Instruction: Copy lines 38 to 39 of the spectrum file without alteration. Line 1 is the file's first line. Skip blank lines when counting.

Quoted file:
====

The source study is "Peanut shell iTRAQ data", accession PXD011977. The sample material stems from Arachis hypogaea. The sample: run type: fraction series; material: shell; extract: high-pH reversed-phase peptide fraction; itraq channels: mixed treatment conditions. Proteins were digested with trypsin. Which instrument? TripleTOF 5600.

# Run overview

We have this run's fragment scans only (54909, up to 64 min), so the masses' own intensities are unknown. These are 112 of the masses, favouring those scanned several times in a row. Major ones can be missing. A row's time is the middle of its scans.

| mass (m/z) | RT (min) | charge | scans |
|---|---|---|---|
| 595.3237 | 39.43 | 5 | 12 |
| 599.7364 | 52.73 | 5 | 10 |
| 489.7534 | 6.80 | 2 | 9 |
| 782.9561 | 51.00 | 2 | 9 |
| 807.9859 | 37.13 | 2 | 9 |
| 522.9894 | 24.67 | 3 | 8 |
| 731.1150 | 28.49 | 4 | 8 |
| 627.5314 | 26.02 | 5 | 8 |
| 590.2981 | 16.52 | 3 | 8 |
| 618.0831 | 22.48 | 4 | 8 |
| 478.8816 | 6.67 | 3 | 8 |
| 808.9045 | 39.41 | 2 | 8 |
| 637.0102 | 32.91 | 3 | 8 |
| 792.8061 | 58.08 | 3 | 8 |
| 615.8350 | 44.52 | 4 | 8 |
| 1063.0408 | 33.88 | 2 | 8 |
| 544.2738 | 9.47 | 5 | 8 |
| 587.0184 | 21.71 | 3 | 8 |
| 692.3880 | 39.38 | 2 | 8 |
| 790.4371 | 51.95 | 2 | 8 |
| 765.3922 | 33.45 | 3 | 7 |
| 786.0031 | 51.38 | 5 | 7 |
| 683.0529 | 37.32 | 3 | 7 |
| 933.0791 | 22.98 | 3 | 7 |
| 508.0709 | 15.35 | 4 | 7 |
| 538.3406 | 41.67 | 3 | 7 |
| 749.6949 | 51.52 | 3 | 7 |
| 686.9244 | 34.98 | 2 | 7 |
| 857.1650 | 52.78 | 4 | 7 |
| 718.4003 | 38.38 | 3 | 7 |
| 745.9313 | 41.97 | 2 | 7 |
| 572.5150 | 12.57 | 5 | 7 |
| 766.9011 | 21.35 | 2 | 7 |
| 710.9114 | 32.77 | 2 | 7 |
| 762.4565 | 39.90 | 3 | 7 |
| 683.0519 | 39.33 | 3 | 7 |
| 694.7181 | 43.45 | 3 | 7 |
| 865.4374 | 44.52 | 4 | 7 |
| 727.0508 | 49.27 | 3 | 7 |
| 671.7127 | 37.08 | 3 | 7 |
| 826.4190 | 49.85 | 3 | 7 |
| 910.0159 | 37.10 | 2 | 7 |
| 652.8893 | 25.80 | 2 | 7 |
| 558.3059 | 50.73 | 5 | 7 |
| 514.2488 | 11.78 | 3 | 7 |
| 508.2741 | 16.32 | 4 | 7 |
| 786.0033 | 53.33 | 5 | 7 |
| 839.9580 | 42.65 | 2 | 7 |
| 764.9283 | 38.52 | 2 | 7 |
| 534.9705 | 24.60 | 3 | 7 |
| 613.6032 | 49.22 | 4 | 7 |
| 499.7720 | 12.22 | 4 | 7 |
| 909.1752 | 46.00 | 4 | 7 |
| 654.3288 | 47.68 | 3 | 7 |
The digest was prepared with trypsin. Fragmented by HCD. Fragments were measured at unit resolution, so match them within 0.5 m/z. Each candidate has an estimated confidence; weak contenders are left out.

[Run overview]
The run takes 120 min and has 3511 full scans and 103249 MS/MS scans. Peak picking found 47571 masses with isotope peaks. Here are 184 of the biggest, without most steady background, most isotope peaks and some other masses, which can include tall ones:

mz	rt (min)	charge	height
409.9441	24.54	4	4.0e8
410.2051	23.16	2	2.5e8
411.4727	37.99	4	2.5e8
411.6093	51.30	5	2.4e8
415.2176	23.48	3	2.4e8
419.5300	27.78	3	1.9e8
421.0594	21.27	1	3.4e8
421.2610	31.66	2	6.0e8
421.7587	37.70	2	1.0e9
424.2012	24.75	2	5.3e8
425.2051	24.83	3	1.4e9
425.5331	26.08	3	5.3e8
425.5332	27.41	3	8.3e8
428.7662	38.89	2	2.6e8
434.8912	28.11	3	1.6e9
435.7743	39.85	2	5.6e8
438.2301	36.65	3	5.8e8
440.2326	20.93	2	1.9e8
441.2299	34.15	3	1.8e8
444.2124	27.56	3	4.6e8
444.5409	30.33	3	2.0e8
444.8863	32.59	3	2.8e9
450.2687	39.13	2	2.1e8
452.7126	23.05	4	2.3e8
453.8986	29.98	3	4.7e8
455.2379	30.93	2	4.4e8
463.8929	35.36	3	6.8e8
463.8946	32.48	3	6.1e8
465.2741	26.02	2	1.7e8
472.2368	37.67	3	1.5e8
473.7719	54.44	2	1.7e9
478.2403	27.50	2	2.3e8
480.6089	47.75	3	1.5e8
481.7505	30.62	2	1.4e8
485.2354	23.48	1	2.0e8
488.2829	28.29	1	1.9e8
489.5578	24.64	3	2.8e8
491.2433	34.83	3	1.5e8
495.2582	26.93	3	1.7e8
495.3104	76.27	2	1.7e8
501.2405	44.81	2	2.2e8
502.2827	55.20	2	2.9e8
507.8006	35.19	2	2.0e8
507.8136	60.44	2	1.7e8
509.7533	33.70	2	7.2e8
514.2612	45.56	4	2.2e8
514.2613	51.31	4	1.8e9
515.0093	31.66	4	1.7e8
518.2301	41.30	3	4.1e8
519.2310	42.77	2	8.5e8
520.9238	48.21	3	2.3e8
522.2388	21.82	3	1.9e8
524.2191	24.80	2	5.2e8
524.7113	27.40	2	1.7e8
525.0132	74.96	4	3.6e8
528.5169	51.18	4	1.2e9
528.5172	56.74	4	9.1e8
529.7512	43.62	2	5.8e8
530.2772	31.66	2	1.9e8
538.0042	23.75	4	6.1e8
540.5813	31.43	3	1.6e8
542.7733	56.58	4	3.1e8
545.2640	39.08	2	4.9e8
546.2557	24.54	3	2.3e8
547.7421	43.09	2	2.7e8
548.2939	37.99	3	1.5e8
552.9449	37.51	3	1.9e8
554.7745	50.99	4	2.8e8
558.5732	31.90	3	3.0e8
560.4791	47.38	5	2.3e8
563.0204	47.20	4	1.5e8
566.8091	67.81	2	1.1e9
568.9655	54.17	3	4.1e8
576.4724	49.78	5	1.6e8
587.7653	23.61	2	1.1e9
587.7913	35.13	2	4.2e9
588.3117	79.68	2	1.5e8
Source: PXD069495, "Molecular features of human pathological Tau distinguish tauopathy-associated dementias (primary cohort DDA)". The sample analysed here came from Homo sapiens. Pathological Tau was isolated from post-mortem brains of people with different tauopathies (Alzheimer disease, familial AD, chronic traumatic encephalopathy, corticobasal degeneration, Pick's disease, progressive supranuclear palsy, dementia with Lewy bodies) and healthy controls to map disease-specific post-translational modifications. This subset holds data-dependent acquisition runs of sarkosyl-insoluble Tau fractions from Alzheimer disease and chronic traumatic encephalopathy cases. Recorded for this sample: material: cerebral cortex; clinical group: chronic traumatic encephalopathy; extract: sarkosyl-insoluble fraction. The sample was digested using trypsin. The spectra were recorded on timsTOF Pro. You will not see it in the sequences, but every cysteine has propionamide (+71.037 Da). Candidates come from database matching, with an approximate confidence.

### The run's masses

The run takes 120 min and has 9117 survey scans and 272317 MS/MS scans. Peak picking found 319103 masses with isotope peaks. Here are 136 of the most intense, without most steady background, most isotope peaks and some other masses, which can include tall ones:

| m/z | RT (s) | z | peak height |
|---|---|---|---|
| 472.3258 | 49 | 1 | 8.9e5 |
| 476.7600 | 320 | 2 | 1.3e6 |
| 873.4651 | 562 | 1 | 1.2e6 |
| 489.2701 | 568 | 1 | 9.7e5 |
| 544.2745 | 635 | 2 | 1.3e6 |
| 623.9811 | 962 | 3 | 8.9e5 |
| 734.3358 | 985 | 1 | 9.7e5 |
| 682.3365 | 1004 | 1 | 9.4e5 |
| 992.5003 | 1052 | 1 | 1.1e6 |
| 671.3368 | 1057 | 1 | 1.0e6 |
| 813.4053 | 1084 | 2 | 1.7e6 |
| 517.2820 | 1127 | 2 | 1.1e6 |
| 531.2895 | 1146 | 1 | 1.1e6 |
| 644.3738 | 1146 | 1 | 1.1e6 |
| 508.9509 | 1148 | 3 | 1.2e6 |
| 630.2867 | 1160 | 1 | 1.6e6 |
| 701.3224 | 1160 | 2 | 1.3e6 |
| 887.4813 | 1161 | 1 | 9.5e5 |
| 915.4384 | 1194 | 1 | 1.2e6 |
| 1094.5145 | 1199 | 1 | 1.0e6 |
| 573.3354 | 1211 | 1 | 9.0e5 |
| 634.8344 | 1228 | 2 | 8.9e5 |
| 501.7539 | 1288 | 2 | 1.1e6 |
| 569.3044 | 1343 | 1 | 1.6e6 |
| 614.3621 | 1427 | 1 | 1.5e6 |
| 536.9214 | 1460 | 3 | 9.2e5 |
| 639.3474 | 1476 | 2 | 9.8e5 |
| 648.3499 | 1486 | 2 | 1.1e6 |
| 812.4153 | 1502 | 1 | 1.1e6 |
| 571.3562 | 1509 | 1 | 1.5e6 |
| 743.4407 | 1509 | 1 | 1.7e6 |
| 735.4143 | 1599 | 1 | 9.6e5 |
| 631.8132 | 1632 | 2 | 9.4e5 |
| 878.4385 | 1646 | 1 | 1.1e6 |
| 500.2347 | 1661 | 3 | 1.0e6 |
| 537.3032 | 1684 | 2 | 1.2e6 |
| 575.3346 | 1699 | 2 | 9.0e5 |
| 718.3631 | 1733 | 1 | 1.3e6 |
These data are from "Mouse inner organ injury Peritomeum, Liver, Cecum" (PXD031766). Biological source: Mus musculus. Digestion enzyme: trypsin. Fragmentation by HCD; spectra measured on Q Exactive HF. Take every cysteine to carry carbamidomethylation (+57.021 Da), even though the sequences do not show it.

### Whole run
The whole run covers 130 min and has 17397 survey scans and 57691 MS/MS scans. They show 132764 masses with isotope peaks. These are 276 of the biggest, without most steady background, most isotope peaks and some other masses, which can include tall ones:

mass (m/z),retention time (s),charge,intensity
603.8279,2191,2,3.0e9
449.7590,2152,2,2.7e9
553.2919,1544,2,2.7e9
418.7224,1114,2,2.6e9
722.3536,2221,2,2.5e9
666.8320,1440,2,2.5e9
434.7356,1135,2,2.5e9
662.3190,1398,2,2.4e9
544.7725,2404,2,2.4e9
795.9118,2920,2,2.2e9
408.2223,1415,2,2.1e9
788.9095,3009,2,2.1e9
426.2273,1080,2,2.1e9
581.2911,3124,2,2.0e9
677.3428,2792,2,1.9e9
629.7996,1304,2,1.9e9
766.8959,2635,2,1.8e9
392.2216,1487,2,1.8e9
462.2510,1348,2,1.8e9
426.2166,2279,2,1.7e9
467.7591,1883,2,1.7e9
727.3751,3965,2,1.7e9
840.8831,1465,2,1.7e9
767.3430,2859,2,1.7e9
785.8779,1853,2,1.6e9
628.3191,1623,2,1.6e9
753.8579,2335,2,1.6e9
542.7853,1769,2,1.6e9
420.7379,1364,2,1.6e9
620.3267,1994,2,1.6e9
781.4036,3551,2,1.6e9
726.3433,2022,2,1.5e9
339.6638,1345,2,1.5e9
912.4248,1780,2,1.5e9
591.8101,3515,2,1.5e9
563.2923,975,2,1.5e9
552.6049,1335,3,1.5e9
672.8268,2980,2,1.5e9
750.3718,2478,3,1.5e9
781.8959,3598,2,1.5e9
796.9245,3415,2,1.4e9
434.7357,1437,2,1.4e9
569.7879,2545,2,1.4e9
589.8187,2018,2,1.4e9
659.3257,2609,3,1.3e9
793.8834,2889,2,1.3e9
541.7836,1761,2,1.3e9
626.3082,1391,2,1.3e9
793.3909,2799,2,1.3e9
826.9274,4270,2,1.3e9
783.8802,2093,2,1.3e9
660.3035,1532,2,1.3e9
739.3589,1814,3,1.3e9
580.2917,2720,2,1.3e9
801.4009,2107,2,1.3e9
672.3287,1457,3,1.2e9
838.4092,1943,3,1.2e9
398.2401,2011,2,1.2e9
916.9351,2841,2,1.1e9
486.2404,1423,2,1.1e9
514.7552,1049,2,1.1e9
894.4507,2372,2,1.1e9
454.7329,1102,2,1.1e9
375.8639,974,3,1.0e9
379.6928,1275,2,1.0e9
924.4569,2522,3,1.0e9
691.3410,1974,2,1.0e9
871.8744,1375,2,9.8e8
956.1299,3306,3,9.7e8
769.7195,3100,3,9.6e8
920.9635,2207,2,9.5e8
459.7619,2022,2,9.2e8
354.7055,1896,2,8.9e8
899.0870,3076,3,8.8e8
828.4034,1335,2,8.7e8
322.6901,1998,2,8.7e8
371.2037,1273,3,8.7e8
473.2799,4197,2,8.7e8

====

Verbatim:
| 766.9011 | 21.35 | 2 | 7 |
| 710.9114 | 32.77 | 2 | 7 |